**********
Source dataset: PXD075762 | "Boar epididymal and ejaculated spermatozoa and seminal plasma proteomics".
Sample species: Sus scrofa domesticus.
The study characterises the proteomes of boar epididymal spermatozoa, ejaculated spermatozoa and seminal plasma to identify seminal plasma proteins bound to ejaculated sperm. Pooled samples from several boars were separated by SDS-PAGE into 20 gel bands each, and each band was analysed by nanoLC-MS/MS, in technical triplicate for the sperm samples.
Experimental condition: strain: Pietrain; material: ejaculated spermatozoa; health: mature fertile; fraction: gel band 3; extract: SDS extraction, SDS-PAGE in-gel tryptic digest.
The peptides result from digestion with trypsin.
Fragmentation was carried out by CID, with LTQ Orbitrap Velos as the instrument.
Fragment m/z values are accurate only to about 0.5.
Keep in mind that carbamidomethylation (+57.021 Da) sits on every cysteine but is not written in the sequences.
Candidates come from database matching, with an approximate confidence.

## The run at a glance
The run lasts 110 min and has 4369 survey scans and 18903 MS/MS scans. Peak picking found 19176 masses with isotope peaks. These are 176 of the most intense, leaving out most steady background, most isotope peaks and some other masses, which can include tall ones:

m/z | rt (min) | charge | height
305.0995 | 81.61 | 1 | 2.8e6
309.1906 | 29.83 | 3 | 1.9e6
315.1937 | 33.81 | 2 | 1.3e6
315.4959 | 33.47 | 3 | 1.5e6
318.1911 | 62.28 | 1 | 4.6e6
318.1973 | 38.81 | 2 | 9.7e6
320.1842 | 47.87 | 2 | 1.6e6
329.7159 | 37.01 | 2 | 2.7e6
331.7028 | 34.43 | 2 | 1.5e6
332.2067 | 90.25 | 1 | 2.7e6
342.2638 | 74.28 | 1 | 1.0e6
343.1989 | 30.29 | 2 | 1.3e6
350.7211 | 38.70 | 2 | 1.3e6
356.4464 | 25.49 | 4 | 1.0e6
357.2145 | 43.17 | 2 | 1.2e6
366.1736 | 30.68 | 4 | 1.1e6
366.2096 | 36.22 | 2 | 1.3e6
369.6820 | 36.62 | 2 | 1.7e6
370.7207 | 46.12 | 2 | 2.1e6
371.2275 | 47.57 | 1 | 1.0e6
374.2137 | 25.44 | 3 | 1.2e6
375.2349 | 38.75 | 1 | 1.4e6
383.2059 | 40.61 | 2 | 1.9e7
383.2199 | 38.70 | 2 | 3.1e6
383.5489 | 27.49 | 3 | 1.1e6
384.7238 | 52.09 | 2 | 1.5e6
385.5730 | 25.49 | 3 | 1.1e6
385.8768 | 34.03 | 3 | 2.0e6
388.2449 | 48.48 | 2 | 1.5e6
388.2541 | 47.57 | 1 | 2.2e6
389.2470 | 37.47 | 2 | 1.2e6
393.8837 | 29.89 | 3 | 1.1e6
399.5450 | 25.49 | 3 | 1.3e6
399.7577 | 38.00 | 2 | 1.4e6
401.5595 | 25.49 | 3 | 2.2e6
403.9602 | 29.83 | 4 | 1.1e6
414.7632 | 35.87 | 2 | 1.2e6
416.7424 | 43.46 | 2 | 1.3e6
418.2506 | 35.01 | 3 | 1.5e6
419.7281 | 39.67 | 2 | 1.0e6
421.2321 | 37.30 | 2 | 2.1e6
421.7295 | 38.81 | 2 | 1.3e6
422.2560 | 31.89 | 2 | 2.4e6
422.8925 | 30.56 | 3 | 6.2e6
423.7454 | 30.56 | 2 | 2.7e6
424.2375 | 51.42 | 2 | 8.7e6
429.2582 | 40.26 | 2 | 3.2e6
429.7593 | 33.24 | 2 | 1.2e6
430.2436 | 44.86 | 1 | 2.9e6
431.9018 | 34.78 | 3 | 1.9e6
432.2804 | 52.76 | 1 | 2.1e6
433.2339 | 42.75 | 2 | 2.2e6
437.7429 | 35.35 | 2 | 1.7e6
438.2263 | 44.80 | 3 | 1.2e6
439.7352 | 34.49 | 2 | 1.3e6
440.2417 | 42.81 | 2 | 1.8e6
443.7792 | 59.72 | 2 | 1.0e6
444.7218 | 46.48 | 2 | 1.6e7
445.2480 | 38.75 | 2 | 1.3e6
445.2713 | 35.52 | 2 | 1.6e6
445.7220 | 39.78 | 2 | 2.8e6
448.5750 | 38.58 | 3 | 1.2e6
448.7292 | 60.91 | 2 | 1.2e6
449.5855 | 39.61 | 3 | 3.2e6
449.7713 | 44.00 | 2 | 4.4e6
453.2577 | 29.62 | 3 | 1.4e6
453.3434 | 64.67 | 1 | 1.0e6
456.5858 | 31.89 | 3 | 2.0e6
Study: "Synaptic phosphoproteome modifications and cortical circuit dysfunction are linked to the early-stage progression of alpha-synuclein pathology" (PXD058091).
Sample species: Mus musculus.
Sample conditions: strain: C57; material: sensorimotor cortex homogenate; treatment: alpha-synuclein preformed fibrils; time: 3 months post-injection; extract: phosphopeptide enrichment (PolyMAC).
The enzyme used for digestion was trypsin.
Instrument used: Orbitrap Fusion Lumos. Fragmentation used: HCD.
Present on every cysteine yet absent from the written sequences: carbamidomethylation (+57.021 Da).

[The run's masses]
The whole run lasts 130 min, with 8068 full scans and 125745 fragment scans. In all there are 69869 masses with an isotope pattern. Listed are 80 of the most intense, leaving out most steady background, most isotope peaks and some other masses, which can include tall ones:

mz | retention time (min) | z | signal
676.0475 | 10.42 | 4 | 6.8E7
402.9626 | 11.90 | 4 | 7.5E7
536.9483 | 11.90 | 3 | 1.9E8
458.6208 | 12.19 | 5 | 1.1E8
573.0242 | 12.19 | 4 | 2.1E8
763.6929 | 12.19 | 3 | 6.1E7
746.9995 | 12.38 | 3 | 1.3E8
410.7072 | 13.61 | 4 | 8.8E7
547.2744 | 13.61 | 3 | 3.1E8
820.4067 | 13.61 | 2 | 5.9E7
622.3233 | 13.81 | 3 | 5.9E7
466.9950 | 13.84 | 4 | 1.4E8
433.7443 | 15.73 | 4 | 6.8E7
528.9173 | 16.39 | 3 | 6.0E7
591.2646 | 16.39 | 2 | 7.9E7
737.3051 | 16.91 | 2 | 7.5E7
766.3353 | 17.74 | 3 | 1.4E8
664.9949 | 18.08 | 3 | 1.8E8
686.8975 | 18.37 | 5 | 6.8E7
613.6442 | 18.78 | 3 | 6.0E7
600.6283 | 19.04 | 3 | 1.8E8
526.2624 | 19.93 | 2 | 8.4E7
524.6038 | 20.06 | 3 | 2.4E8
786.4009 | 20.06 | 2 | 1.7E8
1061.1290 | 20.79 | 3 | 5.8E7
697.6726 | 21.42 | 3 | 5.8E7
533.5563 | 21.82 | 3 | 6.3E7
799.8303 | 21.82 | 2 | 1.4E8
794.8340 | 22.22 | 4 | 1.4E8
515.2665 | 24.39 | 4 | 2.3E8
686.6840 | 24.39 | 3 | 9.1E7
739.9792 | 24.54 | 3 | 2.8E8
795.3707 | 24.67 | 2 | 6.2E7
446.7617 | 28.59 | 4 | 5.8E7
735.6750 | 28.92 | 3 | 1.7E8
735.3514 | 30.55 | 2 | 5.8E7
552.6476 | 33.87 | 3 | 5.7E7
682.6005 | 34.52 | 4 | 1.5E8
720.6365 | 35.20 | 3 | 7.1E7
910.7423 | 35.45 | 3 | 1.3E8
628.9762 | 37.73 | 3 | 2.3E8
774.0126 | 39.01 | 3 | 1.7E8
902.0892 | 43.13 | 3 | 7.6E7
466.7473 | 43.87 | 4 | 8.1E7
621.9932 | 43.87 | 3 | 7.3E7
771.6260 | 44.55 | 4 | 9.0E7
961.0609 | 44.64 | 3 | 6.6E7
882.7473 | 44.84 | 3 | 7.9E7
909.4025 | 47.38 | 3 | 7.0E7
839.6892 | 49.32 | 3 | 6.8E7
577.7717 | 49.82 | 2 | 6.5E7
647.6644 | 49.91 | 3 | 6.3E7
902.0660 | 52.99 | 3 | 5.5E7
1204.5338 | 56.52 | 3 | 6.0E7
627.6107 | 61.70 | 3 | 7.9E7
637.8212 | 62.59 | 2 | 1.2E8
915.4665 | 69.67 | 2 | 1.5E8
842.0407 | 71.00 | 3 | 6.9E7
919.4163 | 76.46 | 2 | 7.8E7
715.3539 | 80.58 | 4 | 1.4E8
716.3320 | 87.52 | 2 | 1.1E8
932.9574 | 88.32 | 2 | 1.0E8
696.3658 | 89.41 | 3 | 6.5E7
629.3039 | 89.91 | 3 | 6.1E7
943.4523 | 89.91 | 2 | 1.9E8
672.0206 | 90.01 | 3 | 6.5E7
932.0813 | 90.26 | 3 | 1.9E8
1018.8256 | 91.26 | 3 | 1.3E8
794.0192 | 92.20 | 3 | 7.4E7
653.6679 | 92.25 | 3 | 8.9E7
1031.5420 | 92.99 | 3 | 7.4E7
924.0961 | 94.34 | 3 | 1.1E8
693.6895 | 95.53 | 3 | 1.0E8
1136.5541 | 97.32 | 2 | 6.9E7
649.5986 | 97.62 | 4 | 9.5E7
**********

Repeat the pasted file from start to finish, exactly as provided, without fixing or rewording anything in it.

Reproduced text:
Source dataset: PXD075762 | "Boar epididymal and ejaculated spermatozoa and seminal plasma proteomics".
Sample species: Sus scrofa domesticus.
The study characterises the proteomes of boar epididymal spermatozoa, ejaculated spermatozoa and seminal plasma to identify seminal plasma proteins bound to ejaculated sperm. Pooled samples from several boars were separated by SDS-PAGE into 20 gel bands each, and each band was analysed by nanoLC-MS/MS, in technical triplicate for the sperm samples.
Experimental condition: strain: Pietrain; material: ejaculated spermatozoa; health: mature fertile; fraction: gel band 3; extract: SDS extraction, SDS-PAGE in-gel tryptic digest.
The peptides result from digestion with trypsin.
Fragmentation was carried out by CID, with LTQ Orbitrap Velos as the instrument.
Fragment m/z values are accurate only to about 0.5.
Keep in mind that carbamidomethylation (+57.021 Da) sits on every cysteine but is not written in the sequences.
Candidates come from database matching, with an approximate confidence.

## The run at a glance
The run lasts 110 min and has 4369 survey scans and 18903 MS/MS scans. Peak picking found 19176 masses with isotope peaks. These are 176 of the most intense, leaving out most steady background, most isotope peaks and some other masses, which can include tall ones:

m/z | rt (min) | charge | height
305.0995 | 81.61 | 1 | 2.8e6
309.1906 | 29.83 | 3 | 1.9e6
315.1937 | 33.81 | 2 | 1.3e6
315.4959 | 33.47 | 3 | 1.5e6
318.1911 | 62.28 | 1 | 4.6e6
318.1973 | 38.81 | 2 | 9.7e6
320.1842 | 47.87 | 2 | 1.6e6
329.7159 | 37.01 | 2 | 2.7e6
331.7028 | 34.43 | 2 | 1.5e6
332.2067 | 90.25 | 1 | 2.7e6
342.2638 | 74.28 | 1 | 1.0e6
343.1989 | 30.29 | 2 | 1.3e6
350.7211 | 38.70 | 2 | 1.3e6
356.4464 | 25.49 | 4 | 1.0e6
357.2145 | 43.17 | 2 | 1.2e6
366.1736 | 30.68 | 4 | 1.1e6
366.2096 | 36.22 | 2 | 1.3e6
369.6820 | 36.62 | 2 | 1.7e6
370.7207 | 46.12 | 2 | 2.1e6
371.2275 | 47.57 | 1 | 1.0e6
374.2137 | 25.44 | 3 | 1.2e6
375.2349 | 38.75 | 1 | 1.4e6
383.2059 | 40.61 | 2 | 1.9e7
383.2199 | 38.70 | 2 | 3.1e6
383.5489 | 27.49 | 3 | 1.1e6
384.7238 | 52.09 | 2 | 1.5e6
385.5730 | 25.49 | 3 | 1.1e6
385.8768 | 34.03 | 3 | 2.0e6
388.2449 | 48.48 | 2 | 1.5e6
388.2541 | 47.57 | 1 | 2.2e6
389.2470 | 37.47 | 2 | 1.2e6
393.8837 | 29.89 | 3 | 1.1e6
399.5450 | 25.49 | 3 | 1.3e6
399.7577 | 38.00 | 2 | 1.4e6
401.5595 | 25.49 | 3 | 2.2e6
403.9602 | 29.83 | 4 | 1.1e6
414.7632 | 35.87 | 2 | 1.2e6
416.7424 | 43.46 | 2 | 1.3e6
418.2506 | 35.01 | 3 | 1.5e6
419.7281 | 39.67 | 2 | 1.0e6
421.2321 | 37.30 | 2 | 2.1e6
421.7295 | 38.81 | 2 | 1.3e6
422.2560 | 31.89 | 2 | 2.4e6
422.8925 | 30.56 | 3 | 6.2e6
423.7454 | 30.56 | 2 | 2.7e6
424.2375 | 51.42 | 2 | 8.7e6
429.2582 | 40.26 | 2 | 3.2e6
429.7593 | 33.24 | 2 | 1.2e6
430.2436 | 44.86 | 1 | 2.9e6
431.9018 | 34.78 | 3 | 1.9e6
432.2804 | 52.76 | 1 | 2.1e6
433.2339 | 42.75 | 2 | 2.2e6
437.7429 | 35.35 | 2 | 1.7e6
438.2263 | 44.80 | 3 | 1.2e6
439.7352 | 34.49 | 2 | 1.3e6
440.2417 | 42.81 | 2 | 1.8e6
443.7792 | 59.72 | 2 | 1.0e6
444.7218 | 46.48 | 2 | 1.6e7
445.2480 | 38.75 | 2 | 1.3e6
445.2713 | 35.52 | 2 | 1.6e6
445.7220 | 39.78 | 2 | 2.8e6
448.5750 | 38.58 | 3 | 1.2e6
448.7292 | 60.91 | 2 | 1.2e6
449.5855 | 39.61 | 3 | 3.2e6
449.7713 | 44.00 | 2 | 4.4e6
453.2577 | 29.62 | 3 | 1.4e6
453.3434 | 64.67 | 1 | 1.0e6
456.5858 | 31.89 | 3 | 2.0e6
Study: "Synaptic phosphoproteome modifications and cortical circuit dysfunction are linked to the early-stage progression of alpha-synuclein pathology" (PXD058091).
Sample species: Mus musculus.
Sample conditions: strain: C57; material: sensorimotor cortex homogenate; treatment: alpha-synuclein preformed fibrils; time: 3 months post-injection; extract: phosphopeptide enrichment (PolyMAC).
The enzyme used for digestion was trypsin.
Instrument used: Orbitrap Fusion Lumos. Fragmentation used: HCD.
Present on every cysteine yet absent from the written sequences: carbamidomethylation (+57.021 Da).

[The run's masses]
The whole run lasts 130 min, with 8068 full scans and 125745 fragment scans. In all there are 69869 masses with an isotope pattern. Listed are 80 of the most intense, leaving out most steady background, most isotope peaks and some other masses, which can include tall ones:

mz | retention time (min) | z | signal
676.0475 | 10.42 | 4 | 6.8E7
402.9626 | 11.90 | 4 | 7.5E7
536.9483 | 11.90 | 3 | 1.9E8
458.6208 | 12.19 | 5 | 1.1E8
573.0242 | 12.19 | 4 | 2.1E8
763.6929 | 12.19 | 3 | 6.1E7
746.9995 | 12.38 | 3 | 1.3E8
410.7072 | 13.61 | 4 | 8.8E7
547.2744 | 13.61 | 3 | 3.1E8
820.4067 | 13.61 | 2 | 5.9E7
622.3233 | 13.81 | 3 | 5.9E7
466.9950 | 13.84 | 4 | 1.4E8
433.7443 | 15.73 | 4 | 6.8E7
528.9173 | 16.39 | 3 | 6.0E7
591.2646 | 16.39 | 2 | 7.9E7
737.3051 | 16.91 | 2 | 7.5E7
766.3353 | 17.74 | 3 | 1.4E8
664.9949 | 18.08 | 3 | 1.8E8
686.8975 | 18.37 | 5 | 6.8E7
613.6442 | 18.78 | 3 | 6.0E7
600.6283 | 19.04 | 3 | 1.8E8
526.2624 | 19.93 | 2 | 8.4E7
524.6038 | 20.06 | 3 | 2.4E8
786.4009 | 20.06 | 2 | 1.7E8
1061.1290 | 20.79 | 3 | 5.8E7
697.6726 | 21.42 | 3 | 5.8E7
533.5563 | 21.82 | 3 | 6.3E7
799.8303 | 21.82 | 2 | 1.4E8
794.8340 | 22.22 | 4 | 1.4E8
515.2665 | 24.39 | 4 | 2.3E8
686.6840 | 24.39 | 3 | 9.1E7
739.9792 | 24.54 | 3 | 2.8E8
795.3707 | 24.67 | 2 | 6.2E7
446.7617 | 28.59 | 4 | 5.8E7
735.6750 | 28.92 | 3 | 1.7E8
735.3514 | 30.55 | 2 | 5.8E7
552.6476 | 33.87 | 3 | 5.7E7
682.6005 | 34.52 | 4 | 1.5E8
720.6365 | 35.20 | 3 | 7.1E7
910.7423 | 35.45 | 3 | 1.3E8
628.9762 | 37.73 | 3 | 2.3E8
774.0126 | 39.01 | 3 | 1.7E8
902.0892 | 43.13 | 3 | 7.6E7
466.7473 | 43.87 | 4 | 8.1E7
621.9932 | 43.87 | 3 | 7.3E7
771.6260 | 44.55 | 4 | 9.0E7
961.0609 | 44.64 | 3 | 6.6E7
882.7473 | 44.84 | 3 | 7.9E7
909.4025 | 47.38 | 3 | 7.0E7
839.6892 | 49.32 | 3 | 6.8E7
577.7717 | 49.82 | 2 | 6.5E7
647.6644 | 49.91 | 3 | 6.3E7
902.0660 | 52.99 | 3 | 5.5E7
1204.5338 | 56.52 | 3 | 6.0E7
627.6107 | 61.70 | 3 | 7.9E7
637.8212 | 62.59 | 2 | 1.2E8
915.4665 | 69.67 | 2 | 1.5E8
842.0407 | 71.00 | 3 | 6.9E7
919.4163 | 76.46 | 2 | 7.8E7
715.3539 | 80.58 | 4 | 1.4E8
716.3320 | 87.52 | 2 | 1.1E8
932.9574 | 88.32 | 2 | 1.0E8
696.3658 | 89.41 | 3 | 6.5E7
629.3039 | 89.91 | 3 | 6.1E7
943.4523 | 89.91 | 2 | 1.9E8
672.0206 | 90.01 | 3 | 6.5E7
932.0813 | 90.26 | 3 | 1.9E8
1018.8256 | 91.26 | 3 | 1.3E8
794.0192 | 92.20 | 3 | 7.4E7
653.6679 | 92.25 | 3 | 8.9E7
1031.5420 | 92.99 | 3 | 7.4E7
924.0961 | 94.34 | 3 | 1.1E8
693.6895 | 95.53 | 3 | 1.0E8
1136.5541 | 97.32 | 2 | 6.9E7
649.5986 | 97.62 | 4 | 9.5E7